Professor of Spanish and Portuguese
"My area of specialization is colonial Latin American literature and culture, and more broadly, the early modern Spanish and Portuguese empries. My two books, Writing Captivity in the Early Modern Atlantic: Circulations of Knowledge and Authority in the Iberian and English Imperial Worlds (2009) and Spectacular Wealth: The Festivals of Colonial South American Mining Towns (2016) are comparative studies that show the importance of including Portuguese America in "hemispheric" and Atlantic studies -approaches that emphasize the connections between areas that were not divided by nations and languages in the same way they are now. My current project, on the representation and participation of Africans and Americans in early modern festivals in Portugal (16th-18th centuries), emerges from the same interest in global connections and seeks to analyze various dimensions of the impact of the non-European world on the center of empire during the 'first global age.'
But besides being the object of my research, the search for connections is also part of my methodological approach and my teaching. Besides my next individual book, I am involved in various collaborative research projects: with colleagues in German and Art History, about the circulation of European travel account illustrations; with colleagues in Portugal, Brazil, and the UK about the use of 'Digital Humanities' tools for the study of festival accounts in the Portuguese empire; and with colleagues in Brazil about Iberian sources and spaces in the circulation of early modern geographic knowledge. The comparison between the Portuguese- and Spanish-speakin gworld are also part of the graduate courses I teach, such as 'Shipwreck and Captivity in the Atlantic World' and 'Cities and Festivals in the Iberian Empries.'"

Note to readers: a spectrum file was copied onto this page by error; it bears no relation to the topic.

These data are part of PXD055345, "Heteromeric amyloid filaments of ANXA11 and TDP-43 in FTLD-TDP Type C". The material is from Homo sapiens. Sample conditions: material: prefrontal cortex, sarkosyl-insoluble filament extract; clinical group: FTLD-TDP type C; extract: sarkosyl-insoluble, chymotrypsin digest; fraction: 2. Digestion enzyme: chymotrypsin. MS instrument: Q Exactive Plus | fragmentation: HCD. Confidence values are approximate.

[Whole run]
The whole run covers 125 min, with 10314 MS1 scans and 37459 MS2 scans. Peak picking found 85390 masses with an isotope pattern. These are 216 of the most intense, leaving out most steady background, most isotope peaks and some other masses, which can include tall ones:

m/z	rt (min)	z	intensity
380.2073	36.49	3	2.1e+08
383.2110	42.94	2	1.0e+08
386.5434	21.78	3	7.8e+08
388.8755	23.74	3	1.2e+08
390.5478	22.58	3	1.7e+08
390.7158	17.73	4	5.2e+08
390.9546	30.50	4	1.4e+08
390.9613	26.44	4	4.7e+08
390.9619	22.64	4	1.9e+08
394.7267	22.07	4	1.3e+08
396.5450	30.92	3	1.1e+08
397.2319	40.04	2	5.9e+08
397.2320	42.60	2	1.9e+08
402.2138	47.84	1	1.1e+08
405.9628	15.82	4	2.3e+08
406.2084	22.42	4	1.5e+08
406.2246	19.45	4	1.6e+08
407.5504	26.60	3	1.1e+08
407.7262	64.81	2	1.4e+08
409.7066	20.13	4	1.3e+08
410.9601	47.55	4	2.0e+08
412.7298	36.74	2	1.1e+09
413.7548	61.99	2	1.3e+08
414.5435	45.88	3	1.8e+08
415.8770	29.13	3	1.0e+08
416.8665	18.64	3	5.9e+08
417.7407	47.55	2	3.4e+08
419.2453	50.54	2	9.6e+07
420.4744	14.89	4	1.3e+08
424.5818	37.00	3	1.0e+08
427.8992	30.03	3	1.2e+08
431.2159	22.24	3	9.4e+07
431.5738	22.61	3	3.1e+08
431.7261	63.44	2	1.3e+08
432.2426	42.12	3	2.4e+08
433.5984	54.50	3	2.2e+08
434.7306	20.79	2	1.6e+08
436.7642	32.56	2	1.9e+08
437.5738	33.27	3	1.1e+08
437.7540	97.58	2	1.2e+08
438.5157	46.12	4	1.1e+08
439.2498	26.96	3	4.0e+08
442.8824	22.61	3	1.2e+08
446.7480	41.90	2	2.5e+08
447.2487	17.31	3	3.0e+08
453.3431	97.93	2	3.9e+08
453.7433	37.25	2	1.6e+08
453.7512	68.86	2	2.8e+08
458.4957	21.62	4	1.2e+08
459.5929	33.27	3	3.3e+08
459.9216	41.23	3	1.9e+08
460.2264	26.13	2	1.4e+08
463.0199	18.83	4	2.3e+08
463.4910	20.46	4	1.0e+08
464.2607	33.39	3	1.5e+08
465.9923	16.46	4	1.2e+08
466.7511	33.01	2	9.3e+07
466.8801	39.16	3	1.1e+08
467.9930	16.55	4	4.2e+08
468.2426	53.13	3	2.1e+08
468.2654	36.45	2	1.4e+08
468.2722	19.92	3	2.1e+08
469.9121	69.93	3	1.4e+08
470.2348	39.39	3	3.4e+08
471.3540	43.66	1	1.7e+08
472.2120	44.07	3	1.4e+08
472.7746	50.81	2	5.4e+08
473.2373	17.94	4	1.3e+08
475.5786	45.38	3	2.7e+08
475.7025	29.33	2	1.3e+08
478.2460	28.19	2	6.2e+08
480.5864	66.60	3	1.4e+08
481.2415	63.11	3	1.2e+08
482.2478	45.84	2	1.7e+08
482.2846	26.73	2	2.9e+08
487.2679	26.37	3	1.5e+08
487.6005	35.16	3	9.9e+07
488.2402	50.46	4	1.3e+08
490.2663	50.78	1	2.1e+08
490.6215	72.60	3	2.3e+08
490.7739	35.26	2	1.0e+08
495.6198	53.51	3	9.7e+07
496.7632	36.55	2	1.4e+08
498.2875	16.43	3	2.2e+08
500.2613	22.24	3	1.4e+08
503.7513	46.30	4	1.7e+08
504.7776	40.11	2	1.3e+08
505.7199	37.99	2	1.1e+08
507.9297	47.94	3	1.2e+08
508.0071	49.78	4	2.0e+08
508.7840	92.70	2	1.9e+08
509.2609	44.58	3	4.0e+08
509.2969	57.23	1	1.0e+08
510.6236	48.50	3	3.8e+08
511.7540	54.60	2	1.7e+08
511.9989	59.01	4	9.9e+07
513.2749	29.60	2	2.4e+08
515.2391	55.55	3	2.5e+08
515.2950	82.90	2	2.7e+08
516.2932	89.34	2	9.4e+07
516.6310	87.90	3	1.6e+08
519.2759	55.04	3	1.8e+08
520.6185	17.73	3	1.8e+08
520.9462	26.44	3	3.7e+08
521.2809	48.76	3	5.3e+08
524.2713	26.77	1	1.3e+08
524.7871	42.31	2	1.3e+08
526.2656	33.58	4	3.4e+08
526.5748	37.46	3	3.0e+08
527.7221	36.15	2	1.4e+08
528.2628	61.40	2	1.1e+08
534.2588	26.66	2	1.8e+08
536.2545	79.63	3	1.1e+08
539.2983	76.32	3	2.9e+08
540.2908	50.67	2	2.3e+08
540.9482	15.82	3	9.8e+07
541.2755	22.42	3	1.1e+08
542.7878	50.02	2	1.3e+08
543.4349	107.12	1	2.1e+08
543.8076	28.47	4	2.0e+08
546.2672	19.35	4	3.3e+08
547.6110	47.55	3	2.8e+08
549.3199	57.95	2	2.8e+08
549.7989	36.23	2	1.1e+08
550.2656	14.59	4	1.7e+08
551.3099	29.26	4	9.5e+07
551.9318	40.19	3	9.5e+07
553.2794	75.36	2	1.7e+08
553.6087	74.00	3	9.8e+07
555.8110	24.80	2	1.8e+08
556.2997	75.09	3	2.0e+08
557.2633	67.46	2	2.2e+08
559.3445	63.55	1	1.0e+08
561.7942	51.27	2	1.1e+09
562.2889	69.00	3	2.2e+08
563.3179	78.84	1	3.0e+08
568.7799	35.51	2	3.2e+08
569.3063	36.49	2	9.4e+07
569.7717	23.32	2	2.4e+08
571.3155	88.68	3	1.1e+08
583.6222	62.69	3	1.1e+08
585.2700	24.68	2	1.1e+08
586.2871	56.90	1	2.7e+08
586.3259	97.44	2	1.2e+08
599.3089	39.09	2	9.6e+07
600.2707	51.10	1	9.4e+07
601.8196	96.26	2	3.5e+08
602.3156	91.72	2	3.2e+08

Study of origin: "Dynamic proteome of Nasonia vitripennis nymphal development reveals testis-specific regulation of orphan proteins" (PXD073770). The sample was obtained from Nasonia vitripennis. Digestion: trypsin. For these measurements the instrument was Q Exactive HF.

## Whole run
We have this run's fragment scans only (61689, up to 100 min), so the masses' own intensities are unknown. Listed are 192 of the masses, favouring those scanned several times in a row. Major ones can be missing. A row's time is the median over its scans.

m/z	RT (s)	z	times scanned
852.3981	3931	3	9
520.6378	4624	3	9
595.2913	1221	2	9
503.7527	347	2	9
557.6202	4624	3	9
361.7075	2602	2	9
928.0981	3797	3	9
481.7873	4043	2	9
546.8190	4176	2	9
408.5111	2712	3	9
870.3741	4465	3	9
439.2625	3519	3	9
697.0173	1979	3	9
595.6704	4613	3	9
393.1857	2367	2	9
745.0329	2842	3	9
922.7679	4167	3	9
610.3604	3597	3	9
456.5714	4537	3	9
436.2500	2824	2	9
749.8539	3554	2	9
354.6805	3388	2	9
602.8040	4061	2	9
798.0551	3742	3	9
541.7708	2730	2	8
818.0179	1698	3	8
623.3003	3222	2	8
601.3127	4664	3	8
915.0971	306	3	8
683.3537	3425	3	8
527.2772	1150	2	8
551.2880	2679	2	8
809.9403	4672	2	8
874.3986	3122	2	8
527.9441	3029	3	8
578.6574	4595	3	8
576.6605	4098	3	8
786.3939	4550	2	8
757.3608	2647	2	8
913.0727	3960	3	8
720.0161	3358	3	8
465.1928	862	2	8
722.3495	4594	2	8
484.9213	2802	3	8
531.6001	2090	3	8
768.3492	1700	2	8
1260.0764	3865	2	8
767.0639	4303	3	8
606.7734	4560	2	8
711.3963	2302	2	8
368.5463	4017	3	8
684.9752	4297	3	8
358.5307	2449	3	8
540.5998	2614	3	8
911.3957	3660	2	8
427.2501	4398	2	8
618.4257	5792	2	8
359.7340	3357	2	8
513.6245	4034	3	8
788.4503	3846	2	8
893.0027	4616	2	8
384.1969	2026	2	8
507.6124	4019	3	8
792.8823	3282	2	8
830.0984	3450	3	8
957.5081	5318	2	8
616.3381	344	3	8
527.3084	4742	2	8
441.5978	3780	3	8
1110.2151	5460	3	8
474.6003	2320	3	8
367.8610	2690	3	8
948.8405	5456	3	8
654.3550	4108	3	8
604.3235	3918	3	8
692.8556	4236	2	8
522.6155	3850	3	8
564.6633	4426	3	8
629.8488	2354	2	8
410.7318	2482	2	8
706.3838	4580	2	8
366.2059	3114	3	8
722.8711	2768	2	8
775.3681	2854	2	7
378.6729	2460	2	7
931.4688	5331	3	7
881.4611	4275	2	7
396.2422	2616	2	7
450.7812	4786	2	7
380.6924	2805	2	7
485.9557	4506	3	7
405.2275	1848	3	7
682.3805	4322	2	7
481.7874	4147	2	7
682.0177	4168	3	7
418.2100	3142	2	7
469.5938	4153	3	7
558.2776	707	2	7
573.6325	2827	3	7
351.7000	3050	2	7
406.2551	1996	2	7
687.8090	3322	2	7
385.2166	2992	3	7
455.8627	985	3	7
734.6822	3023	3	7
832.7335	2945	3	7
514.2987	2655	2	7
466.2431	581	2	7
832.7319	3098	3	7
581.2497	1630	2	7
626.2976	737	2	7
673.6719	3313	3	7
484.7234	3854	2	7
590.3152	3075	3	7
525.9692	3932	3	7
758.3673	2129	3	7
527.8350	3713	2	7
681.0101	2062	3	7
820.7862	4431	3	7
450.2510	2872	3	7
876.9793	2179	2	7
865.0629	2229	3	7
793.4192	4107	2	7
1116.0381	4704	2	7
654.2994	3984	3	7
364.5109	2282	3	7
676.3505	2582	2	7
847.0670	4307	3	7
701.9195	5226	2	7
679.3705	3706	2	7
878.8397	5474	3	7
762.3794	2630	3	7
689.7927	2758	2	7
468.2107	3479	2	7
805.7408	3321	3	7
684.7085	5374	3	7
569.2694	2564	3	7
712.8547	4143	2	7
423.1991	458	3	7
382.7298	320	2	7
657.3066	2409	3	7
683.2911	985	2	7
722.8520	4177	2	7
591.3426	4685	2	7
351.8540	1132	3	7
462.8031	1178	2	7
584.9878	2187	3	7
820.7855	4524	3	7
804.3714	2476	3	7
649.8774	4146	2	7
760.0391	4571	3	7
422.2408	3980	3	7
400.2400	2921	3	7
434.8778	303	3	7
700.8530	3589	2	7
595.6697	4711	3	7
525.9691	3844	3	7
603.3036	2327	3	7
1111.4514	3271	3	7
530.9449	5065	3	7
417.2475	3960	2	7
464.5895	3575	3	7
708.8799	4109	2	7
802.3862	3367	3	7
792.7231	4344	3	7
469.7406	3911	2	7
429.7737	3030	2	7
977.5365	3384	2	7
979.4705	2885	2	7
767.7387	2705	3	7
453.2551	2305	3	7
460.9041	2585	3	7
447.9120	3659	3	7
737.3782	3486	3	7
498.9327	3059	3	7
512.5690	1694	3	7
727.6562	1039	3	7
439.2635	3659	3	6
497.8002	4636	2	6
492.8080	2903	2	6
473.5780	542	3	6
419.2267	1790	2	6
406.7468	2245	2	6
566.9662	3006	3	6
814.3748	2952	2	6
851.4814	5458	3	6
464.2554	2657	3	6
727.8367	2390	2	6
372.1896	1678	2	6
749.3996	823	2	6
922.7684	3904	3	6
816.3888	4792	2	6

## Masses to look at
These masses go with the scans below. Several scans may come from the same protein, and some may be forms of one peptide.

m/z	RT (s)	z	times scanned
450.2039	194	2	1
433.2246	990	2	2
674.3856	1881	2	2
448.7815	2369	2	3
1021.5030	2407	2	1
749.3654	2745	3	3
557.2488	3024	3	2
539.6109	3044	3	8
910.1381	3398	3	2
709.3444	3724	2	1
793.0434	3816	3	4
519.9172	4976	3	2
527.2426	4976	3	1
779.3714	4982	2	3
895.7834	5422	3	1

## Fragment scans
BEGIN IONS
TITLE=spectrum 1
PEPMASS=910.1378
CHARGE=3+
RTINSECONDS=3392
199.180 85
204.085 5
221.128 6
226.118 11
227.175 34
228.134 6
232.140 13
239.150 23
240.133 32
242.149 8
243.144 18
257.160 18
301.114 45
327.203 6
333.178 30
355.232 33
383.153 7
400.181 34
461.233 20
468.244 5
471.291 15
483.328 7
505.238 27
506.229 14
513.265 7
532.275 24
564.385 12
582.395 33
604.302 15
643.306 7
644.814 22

- Research opportunities in Brazil and Portugal, through our ties with the University of São Paulo in Brazil and the Fundação Luso-Americana para o Desenvolvimento and the Instituto Camões in Portugal
- Humanities Institute Working Groups in Iberian Studies and The Americas before 1900
- Center for Latin American Studies Brazil Working Group
- Wexner Center for the Arts Via Brazil, featuring Brazilian visual arts programming through a three-year long Mellon Foundation Grant
- Instituto Camões Fund for lectures and other cultural activities promoting Portuguese at OSU, as well as scholarships for summer language study and research in Portugal
- Application to the Graduate Program
- Graduate Directed Research Abroad at the University of São Paulo
- Humanities Institute Iberian Studies Working Group
- Humanities Institute Americas Before 1900 Working Group
- Wexner Center for the Arts Via Brazil Program
- Center for Latin American Studies
- Center for Medieval and Renaissance Studies